June 3, 2006
By JEFFREY B. COHEN, Courant Staff Writer
The United Church of Christ will keep its 2007 national convention in Hartford, but it won't be held at the year-old Connecticut Convention Center as all had hoped.
Instead, following a last-minute intervention by Gov. M. Jodi Rell, the church will hold its event at the decades-old Civic Center, keeping its people, and their money, in Hartford.
"They told me that the governor wants very much to make this work, and that they will be taking care of the $100,000 fee for the Civic Center," said Edith A. Guffey, associate general minister of the United Church of Christ. "It's a very generous assistance, and we're very appreciative of it."
The governor's office declined to comment Friday, as did other parties to the talks.
Speaking from her office in Ohio, Guffey said that the church's Connecticut members have long been working toward the 2007 event, which could bring between $5 million and $10 million to the city. But her organization refused to hold an event at the convention center, because of a boycott requested by a labor union.
The labor issue in question has to do with how to best organize workers at the convention center and its adjacent Marriott hotel.
Unite Here!, the union seeking to organize convention center and hotel employees, contends that federal labor laws do not adequately protect workers who want to organize. It wants the Waterford Group, the operators of the convention center and hotel, to sign a "labor peace" agreement that would ensure greater protections for the workers during an organizing campaign in exchange for a promise from the union that it would not picket, boycott or protest.
Waterford contends that it needs only to abide by the National Labor Relations Act and is asking federal labor officials to hold an employee vote on whether to unionize.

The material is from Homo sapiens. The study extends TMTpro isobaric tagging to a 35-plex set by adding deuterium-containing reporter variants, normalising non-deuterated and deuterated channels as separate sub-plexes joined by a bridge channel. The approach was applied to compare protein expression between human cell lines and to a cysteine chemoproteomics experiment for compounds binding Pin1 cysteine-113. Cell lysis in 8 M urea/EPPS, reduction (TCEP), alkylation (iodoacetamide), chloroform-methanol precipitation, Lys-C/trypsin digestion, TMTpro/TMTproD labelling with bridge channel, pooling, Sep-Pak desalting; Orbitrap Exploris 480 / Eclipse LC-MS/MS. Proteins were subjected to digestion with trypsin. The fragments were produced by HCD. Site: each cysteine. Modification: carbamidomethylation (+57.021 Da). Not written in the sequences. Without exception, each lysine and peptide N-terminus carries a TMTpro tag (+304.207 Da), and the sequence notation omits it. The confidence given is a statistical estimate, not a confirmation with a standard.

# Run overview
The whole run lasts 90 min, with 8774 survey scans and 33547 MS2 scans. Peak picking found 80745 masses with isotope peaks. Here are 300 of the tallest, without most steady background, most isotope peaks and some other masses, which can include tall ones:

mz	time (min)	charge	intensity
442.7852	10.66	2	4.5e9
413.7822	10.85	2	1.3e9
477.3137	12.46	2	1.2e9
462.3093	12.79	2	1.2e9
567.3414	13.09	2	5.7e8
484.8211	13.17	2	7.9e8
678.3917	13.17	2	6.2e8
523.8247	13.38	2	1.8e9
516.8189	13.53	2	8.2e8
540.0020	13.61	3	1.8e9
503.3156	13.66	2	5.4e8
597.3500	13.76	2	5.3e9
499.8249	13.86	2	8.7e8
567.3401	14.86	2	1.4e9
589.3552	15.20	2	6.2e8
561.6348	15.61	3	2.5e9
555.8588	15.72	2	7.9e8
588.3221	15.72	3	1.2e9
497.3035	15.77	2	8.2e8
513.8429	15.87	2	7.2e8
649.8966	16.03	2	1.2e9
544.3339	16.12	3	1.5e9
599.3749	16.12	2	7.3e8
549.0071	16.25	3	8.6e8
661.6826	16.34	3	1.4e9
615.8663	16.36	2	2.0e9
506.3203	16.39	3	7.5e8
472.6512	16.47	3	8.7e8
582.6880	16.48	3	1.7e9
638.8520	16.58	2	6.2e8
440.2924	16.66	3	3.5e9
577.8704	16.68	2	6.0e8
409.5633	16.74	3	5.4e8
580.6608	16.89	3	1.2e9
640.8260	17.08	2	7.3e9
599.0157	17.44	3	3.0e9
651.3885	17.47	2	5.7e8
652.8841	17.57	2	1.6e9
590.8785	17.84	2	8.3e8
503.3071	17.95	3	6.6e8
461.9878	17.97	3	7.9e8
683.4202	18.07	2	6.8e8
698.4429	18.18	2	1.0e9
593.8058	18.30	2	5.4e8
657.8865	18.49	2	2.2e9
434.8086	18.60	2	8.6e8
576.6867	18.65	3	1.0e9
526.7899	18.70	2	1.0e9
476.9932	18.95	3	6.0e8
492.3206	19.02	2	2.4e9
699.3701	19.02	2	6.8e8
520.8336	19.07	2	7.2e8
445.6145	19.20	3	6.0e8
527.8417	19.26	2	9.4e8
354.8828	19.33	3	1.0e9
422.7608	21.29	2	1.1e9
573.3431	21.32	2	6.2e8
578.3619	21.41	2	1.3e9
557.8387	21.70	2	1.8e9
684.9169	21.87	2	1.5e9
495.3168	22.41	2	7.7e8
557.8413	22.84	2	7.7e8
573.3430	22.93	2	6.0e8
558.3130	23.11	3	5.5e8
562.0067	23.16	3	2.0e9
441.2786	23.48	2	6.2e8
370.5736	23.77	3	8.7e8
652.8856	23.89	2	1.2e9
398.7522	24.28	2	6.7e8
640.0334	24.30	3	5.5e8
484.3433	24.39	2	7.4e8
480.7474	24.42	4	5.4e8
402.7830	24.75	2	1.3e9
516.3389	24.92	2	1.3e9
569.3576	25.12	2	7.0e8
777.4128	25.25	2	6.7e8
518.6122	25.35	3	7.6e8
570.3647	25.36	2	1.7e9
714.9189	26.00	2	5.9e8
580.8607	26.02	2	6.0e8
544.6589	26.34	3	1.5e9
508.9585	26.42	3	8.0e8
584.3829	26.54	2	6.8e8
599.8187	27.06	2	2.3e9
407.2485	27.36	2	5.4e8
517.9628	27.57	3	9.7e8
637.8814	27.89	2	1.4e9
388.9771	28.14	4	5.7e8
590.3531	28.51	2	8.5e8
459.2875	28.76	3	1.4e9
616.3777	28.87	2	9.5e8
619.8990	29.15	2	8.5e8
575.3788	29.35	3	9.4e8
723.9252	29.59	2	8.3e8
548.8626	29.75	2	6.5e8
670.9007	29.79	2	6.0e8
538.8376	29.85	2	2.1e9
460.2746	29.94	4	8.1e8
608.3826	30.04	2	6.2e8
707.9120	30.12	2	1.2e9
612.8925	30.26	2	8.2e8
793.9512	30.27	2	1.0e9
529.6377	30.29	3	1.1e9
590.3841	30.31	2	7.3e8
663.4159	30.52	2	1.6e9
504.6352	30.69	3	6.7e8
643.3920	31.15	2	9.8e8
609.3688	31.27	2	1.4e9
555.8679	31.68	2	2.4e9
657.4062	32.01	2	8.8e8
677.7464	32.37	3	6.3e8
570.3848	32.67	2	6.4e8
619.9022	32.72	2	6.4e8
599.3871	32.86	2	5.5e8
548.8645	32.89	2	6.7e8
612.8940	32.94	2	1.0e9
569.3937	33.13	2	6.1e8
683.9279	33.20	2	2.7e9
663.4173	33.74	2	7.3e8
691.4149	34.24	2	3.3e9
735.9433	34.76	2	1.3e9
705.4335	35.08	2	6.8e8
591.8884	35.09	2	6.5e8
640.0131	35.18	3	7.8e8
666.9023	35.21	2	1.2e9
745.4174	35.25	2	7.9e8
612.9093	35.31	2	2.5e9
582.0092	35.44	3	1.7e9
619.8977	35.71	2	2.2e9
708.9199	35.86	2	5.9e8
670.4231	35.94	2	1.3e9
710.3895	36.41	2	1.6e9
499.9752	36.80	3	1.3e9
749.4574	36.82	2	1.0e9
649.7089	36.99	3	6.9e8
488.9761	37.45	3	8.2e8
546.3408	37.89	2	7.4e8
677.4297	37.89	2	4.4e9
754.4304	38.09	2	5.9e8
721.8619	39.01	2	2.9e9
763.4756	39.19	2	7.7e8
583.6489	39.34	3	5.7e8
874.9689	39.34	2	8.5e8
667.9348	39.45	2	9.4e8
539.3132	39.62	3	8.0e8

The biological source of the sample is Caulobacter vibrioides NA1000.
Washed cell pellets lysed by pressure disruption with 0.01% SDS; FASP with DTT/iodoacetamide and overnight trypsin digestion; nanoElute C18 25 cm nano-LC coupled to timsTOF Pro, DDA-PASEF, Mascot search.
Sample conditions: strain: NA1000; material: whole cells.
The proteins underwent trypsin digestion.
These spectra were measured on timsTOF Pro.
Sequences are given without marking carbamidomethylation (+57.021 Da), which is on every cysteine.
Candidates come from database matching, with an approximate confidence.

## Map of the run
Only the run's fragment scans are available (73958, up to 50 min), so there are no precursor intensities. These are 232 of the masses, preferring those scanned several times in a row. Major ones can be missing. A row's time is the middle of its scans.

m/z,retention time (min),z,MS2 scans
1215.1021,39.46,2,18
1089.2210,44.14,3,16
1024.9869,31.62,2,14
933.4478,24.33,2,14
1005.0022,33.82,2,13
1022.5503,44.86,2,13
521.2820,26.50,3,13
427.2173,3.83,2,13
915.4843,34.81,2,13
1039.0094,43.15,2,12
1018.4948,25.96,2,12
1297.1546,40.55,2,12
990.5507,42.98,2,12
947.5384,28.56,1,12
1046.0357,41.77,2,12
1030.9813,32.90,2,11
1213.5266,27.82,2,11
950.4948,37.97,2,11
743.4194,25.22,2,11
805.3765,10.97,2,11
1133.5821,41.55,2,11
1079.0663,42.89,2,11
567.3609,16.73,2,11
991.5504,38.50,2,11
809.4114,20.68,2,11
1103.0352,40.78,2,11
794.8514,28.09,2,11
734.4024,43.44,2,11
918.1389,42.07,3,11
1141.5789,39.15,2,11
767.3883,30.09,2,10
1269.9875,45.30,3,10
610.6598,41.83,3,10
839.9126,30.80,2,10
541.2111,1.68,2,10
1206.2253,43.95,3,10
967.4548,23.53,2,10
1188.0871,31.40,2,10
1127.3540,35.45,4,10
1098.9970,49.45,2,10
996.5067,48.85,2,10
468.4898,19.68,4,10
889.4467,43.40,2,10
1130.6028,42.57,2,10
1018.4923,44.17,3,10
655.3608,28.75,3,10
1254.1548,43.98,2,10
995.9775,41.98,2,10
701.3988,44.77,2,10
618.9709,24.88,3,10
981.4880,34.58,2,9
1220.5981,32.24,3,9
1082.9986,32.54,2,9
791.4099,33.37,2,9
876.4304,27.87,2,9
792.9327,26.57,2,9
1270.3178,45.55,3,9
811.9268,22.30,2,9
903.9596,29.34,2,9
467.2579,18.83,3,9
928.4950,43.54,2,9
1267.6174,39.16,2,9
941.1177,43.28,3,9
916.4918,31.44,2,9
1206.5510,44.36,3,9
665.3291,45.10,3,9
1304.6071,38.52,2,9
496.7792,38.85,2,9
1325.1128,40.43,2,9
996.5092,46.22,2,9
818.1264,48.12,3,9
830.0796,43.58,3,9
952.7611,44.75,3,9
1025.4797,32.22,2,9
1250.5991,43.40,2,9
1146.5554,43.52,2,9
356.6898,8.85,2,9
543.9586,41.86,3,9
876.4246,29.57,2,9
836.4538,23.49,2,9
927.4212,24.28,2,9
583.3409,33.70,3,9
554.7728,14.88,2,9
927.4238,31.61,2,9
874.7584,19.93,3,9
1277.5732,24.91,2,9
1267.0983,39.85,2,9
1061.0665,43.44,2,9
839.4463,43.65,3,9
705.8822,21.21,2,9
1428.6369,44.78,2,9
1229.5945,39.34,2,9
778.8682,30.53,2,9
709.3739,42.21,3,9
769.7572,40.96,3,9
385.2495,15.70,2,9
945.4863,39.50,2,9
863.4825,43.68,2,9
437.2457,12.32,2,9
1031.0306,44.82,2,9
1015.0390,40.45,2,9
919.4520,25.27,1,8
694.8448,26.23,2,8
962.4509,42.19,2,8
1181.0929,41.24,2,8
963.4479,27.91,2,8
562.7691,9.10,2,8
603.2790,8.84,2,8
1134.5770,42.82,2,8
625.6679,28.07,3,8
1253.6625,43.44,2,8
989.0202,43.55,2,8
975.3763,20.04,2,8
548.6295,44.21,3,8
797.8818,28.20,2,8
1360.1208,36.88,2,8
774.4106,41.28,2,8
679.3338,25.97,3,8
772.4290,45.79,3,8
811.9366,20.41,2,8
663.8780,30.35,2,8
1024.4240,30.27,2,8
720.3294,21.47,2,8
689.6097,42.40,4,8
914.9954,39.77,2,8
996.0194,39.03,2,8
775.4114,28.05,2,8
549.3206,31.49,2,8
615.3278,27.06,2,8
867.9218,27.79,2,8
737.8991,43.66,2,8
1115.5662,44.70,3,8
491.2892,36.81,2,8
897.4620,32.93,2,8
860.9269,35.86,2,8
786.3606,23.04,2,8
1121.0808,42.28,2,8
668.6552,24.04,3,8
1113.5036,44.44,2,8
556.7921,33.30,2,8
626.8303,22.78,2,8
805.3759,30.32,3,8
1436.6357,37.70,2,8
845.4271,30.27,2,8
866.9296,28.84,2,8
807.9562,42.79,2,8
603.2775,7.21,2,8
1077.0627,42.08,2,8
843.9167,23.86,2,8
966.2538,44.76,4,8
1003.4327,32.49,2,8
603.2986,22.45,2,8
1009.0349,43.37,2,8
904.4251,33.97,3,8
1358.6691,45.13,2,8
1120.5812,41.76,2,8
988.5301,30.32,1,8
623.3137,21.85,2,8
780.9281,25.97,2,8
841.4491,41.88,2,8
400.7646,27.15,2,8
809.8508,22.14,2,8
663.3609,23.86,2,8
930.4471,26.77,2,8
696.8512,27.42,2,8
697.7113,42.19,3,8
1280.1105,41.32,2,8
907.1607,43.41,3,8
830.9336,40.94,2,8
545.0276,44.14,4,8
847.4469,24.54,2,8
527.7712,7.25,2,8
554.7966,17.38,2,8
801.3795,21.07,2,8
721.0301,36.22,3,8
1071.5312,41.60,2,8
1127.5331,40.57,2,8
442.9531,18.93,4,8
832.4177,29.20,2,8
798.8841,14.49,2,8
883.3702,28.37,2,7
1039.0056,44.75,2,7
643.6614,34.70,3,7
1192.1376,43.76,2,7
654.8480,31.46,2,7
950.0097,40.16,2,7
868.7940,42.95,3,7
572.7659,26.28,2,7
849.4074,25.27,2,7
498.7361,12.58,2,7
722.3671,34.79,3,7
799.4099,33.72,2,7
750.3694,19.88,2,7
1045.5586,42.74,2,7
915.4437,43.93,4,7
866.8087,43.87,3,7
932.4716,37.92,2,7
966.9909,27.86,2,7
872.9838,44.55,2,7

Meanwhile, as the church issue was resolved, Mayor Eddie A. Perez tried to open a diplomatic door toward labor peace Friday by inviting the state, the unions, and the operators of the convention center and hotel to a Monday meeting.
But he didn't get the response he wanted.
Perez proposed two meetings Monday to deal with the labor situation. The summit was to be mediated by former labor Commissioner Shaun B. Cashman. Union officials said they would come but Perez was put off by the state and the Waterford Group.
The head of the state Capital City Economic Development Authority said that Monday is no good, but his staff would be in touch. Len Wolman, of Waterford, said he'd go to a meeting, but only if Perez assures him that the union boycott will be withdrawn in advance and assures him that the employees will get to vote on whether to unionize.
In an interview, Wolman said such a gathering was unnecessary as long as all parties agreed to follow the federal labor law. "The process is in place already, which is the law that's been in place for over 70 years," he said. "Why don't we stick to the law?"
Antony Dugdale, a spokesman for Unite Here!, said Wolman's position was disappointing. "There are two paths here. There's labor peace and there's labor war; there's the path of conflict, and there's the path of peace," Dugdale said. "I absolutely think the path of peace is much better for Hartford, much better for the convention center, and much better for everybody."
Perez's chief of staff, Matt Hennessy, said the lack of interest in a meeting was disappointing.
"It maintains the status quo until there's pressure to have the parties come to the table," Hennessy said
But while the larger issue of labor unrest remains unresolved, city convention backers can at least rest easily that the church convention is not fleeing the city.
"We've always wanted to stay in Hartford," Guffey said, who still has to visit the Civic Center. "So, barring any unforeseen circumstances with the building ... we look forward to being in Hartford."
Reprinted with permission of the Hartford Courant.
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